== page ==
Format

Send to

Choose Destination
Arch Sex Behav. 2016 Nov;45(8):1907-1921. Epub 2016 Feb 26.

Mindfulness-Based Sex Therapy Improves Genital-Subjective Arousal Concordance in Women With Sexual Desire/Arousal Difficulties.

Author information

1
Department of Gynaecology, University of British Columbia, 2775 Laurel Street, 6th Floor, Vancouver, BC, V5Z 1M9, Canada. Lori.Brotto@vch.ca.
2
Department of Psychology, Queen's University, Kingston, ON, Canada.
3
Department of Psychology, Simon Fraser University, Burnaby, BC, Canada.
4
Women's Health Research Institute, Vancouver, BC, Canada.

Abstract

There is emerging evidence for the efficacy of mindfulness-based interventions for improving women's sexual functioning. To date, this literature has been limited to self-reports of sexual response and distress. Sexual arousal concordance-the degree of agreement between self-reported sexual arousal and psychophysiological sexual response-has been of interest due to the speculation that it may be a key component to healthy sexual functioning in women. We examined the effects of mindfulness-based sex therapy on sexual arousal concordance in a sample of women with sexual desire/arousal difficulties (n = 79, M age 40.8 years) who participated in an in-laboratory assessment of sexual arousal using a vaginal photoplethysmograph before and after four sessions of group mindfulness-based sex therapy. Genital-subjective sexual arousal concordance significantly increased from pre-treatment levels, with changes in subjective sexual arousal predicting contemporaneous genital sexual arousal (but not the reverse). These findings have implications for our understanding of the mechanisms by which mindfulness-based sex therapy improves sexual functioning in women, and suggest that such treatment may lead to an integration of physical and subjective arousal processes. Moreover, our findings suggest that future research might consider the adoption of sexual arousal concordance as a relevant endpoint in treatment outcome research of women with sexual desire/arousal concerns.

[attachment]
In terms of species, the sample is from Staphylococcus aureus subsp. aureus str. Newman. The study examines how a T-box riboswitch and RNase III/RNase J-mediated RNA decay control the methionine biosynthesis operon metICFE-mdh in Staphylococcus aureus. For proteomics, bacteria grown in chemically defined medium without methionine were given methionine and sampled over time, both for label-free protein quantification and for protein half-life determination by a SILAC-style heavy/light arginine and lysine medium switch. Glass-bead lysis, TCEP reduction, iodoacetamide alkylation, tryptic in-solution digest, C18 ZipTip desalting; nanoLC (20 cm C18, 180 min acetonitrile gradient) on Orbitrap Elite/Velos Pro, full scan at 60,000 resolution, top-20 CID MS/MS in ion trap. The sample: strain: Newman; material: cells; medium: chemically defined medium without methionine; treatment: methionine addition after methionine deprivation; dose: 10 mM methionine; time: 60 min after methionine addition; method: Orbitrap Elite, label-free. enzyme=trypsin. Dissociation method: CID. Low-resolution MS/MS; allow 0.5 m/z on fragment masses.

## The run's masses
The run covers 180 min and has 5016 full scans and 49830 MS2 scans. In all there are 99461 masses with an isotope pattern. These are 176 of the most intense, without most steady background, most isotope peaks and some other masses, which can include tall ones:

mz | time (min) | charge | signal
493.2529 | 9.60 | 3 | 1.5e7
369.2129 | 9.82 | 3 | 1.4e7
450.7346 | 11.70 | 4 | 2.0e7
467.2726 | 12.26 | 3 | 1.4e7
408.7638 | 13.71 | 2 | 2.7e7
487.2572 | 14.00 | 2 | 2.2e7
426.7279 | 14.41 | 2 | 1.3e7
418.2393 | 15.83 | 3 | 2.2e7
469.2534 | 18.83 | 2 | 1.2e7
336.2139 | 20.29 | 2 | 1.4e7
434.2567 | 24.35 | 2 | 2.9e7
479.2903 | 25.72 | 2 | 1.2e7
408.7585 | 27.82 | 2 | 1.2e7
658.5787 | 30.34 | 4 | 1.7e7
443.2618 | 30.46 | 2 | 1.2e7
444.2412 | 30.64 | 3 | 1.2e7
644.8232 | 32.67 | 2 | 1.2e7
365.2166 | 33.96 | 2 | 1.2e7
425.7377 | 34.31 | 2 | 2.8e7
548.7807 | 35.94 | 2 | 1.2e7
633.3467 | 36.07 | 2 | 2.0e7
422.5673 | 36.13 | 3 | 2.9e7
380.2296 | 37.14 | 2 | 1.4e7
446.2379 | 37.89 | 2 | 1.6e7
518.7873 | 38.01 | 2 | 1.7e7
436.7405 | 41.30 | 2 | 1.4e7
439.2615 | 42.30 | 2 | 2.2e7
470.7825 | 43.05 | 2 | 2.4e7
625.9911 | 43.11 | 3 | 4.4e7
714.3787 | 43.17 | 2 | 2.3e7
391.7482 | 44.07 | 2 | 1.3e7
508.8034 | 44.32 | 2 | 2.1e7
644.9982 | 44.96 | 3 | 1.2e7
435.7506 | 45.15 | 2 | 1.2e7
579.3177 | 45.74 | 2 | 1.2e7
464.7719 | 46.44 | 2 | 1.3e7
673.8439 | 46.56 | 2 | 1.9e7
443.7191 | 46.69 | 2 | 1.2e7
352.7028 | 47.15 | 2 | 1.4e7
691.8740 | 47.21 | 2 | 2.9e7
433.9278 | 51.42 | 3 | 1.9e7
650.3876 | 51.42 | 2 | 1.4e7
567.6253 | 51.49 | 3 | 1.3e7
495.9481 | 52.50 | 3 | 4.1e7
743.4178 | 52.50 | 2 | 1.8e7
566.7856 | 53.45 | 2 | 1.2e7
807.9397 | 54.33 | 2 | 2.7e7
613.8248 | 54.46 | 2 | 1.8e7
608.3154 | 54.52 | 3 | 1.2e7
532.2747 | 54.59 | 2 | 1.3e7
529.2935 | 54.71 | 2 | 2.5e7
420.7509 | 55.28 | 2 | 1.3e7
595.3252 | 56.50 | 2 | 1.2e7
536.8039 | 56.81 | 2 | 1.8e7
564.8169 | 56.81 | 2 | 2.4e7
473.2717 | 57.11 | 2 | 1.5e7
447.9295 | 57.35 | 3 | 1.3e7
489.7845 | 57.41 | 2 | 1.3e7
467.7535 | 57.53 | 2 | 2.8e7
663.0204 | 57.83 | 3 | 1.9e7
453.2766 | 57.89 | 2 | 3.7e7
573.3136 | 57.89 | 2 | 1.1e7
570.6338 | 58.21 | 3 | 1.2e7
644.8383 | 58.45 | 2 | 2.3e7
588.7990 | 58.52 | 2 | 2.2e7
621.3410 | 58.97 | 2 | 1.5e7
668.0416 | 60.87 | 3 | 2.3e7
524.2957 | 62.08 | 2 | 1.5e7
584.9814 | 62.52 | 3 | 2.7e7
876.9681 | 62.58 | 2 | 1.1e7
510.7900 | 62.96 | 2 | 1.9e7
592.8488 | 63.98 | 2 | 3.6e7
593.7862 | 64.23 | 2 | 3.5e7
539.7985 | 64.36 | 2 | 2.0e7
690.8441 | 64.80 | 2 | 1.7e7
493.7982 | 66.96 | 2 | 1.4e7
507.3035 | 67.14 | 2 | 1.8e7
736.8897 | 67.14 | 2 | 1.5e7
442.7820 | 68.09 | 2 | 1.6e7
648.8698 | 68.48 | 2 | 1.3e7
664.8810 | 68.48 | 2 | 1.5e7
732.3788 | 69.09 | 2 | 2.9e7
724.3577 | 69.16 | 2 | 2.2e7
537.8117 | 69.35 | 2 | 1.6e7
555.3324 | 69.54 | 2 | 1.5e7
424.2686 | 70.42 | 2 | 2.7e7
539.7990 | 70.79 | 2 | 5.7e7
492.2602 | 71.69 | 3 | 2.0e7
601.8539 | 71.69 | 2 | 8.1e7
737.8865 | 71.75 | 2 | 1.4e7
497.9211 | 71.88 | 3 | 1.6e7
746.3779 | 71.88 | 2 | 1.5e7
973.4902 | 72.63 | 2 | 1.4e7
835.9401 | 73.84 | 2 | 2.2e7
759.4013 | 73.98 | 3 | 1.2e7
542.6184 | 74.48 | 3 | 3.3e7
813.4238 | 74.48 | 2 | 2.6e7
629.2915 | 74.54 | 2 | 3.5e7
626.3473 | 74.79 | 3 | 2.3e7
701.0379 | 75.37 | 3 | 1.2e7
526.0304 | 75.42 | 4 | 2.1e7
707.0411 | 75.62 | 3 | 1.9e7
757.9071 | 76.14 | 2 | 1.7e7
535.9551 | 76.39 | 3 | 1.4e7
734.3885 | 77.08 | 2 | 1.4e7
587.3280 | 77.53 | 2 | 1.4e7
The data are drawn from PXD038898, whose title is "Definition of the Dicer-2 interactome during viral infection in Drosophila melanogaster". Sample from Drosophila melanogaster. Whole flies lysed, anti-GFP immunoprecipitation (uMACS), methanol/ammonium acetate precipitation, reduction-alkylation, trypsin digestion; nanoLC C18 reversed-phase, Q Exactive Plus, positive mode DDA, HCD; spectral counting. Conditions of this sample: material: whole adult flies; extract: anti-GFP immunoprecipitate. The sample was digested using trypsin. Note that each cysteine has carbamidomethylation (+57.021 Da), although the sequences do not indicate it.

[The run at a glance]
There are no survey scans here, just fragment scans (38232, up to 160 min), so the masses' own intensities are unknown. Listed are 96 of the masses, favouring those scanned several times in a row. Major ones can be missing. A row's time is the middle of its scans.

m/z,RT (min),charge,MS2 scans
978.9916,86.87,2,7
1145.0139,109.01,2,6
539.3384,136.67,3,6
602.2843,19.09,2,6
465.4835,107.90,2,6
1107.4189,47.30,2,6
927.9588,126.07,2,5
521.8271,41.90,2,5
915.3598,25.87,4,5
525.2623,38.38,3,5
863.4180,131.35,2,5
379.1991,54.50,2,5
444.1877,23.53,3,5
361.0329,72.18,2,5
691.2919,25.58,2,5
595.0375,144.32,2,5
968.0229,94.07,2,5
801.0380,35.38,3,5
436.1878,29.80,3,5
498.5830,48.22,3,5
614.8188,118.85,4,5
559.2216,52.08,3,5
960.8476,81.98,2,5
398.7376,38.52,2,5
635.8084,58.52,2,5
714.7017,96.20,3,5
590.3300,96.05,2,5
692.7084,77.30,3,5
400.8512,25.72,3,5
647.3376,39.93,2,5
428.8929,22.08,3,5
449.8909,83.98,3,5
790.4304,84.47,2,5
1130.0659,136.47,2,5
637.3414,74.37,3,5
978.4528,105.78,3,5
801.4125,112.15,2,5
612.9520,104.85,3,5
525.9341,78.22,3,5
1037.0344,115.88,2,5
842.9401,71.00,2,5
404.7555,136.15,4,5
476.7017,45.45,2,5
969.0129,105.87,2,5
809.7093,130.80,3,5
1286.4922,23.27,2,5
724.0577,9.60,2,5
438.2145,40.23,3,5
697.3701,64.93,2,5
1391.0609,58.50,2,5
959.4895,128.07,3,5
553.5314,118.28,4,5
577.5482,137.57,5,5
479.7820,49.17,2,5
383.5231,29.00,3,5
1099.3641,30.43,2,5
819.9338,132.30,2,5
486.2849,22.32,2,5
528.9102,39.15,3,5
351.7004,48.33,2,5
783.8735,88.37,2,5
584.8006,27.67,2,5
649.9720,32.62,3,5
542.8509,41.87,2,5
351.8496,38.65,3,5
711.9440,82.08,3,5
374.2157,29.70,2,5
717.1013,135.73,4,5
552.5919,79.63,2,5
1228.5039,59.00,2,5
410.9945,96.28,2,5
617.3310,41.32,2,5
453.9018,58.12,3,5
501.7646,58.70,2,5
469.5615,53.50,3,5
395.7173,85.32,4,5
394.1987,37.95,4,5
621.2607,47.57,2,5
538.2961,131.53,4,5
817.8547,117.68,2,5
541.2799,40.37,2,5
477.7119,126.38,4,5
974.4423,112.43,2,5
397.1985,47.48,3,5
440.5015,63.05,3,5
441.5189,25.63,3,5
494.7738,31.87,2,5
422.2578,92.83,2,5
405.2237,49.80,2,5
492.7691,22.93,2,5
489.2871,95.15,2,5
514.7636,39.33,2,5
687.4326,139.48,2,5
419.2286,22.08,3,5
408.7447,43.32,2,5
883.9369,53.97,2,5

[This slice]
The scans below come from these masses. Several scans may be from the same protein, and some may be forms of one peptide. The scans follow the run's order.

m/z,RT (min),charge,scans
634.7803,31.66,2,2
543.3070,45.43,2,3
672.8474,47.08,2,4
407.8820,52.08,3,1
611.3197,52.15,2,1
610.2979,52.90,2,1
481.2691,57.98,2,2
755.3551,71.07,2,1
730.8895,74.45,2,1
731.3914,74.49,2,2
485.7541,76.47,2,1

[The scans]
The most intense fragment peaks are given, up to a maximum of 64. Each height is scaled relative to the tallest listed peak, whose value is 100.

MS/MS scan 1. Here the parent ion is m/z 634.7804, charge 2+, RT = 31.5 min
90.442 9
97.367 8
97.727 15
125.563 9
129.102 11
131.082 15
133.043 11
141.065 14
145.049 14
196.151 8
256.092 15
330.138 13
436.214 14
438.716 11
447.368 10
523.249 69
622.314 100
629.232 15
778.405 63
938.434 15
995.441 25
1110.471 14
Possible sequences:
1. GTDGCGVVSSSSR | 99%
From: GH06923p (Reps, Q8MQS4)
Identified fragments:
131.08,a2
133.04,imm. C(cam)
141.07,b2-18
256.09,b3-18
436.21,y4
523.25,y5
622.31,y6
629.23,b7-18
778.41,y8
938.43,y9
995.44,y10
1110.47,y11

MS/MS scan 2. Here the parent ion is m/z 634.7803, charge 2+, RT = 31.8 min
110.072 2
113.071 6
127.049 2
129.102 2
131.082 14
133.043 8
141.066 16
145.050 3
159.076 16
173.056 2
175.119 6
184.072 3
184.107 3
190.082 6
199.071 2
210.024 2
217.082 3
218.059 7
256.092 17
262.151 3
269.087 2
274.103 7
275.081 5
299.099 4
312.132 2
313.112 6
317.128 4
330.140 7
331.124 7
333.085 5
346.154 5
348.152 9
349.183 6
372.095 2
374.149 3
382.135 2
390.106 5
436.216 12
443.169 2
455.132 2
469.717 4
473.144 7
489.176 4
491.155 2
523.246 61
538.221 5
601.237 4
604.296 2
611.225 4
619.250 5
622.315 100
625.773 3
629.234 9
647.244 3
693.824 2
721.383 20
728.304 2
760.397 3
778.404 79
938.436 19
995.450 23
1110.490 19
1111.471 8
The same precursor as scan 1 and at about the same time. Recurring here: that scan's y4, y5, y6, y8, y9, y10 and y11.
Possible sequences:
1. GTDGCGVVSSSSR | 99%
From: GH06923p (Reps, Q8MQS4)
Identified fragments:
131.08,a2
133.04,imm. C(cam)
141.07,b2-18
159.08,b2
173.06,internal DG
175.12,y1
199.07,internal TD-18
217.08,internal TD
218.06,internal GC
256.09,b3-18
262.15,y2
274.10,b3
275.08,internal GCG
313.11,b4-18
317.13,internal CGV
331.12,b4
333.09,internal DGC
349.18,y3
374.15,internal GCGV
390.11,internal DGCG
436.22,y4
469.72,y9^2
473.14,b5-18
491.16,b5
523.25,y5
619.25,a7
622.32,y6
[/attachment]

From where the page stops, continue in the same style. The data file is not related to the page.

KEYWORDS:

DSM-5; Mindfulness; Sexual arousal; Sexual desire; Sexual dysfunction; Vaginal photoplethysmography

PMID:
26919839
DOI:
10.1007/s10508-015-0689-8
[Indexed for MEDLINE]

Supplemental Content

Full text links

Icon for Springer
Loading ...
Support Center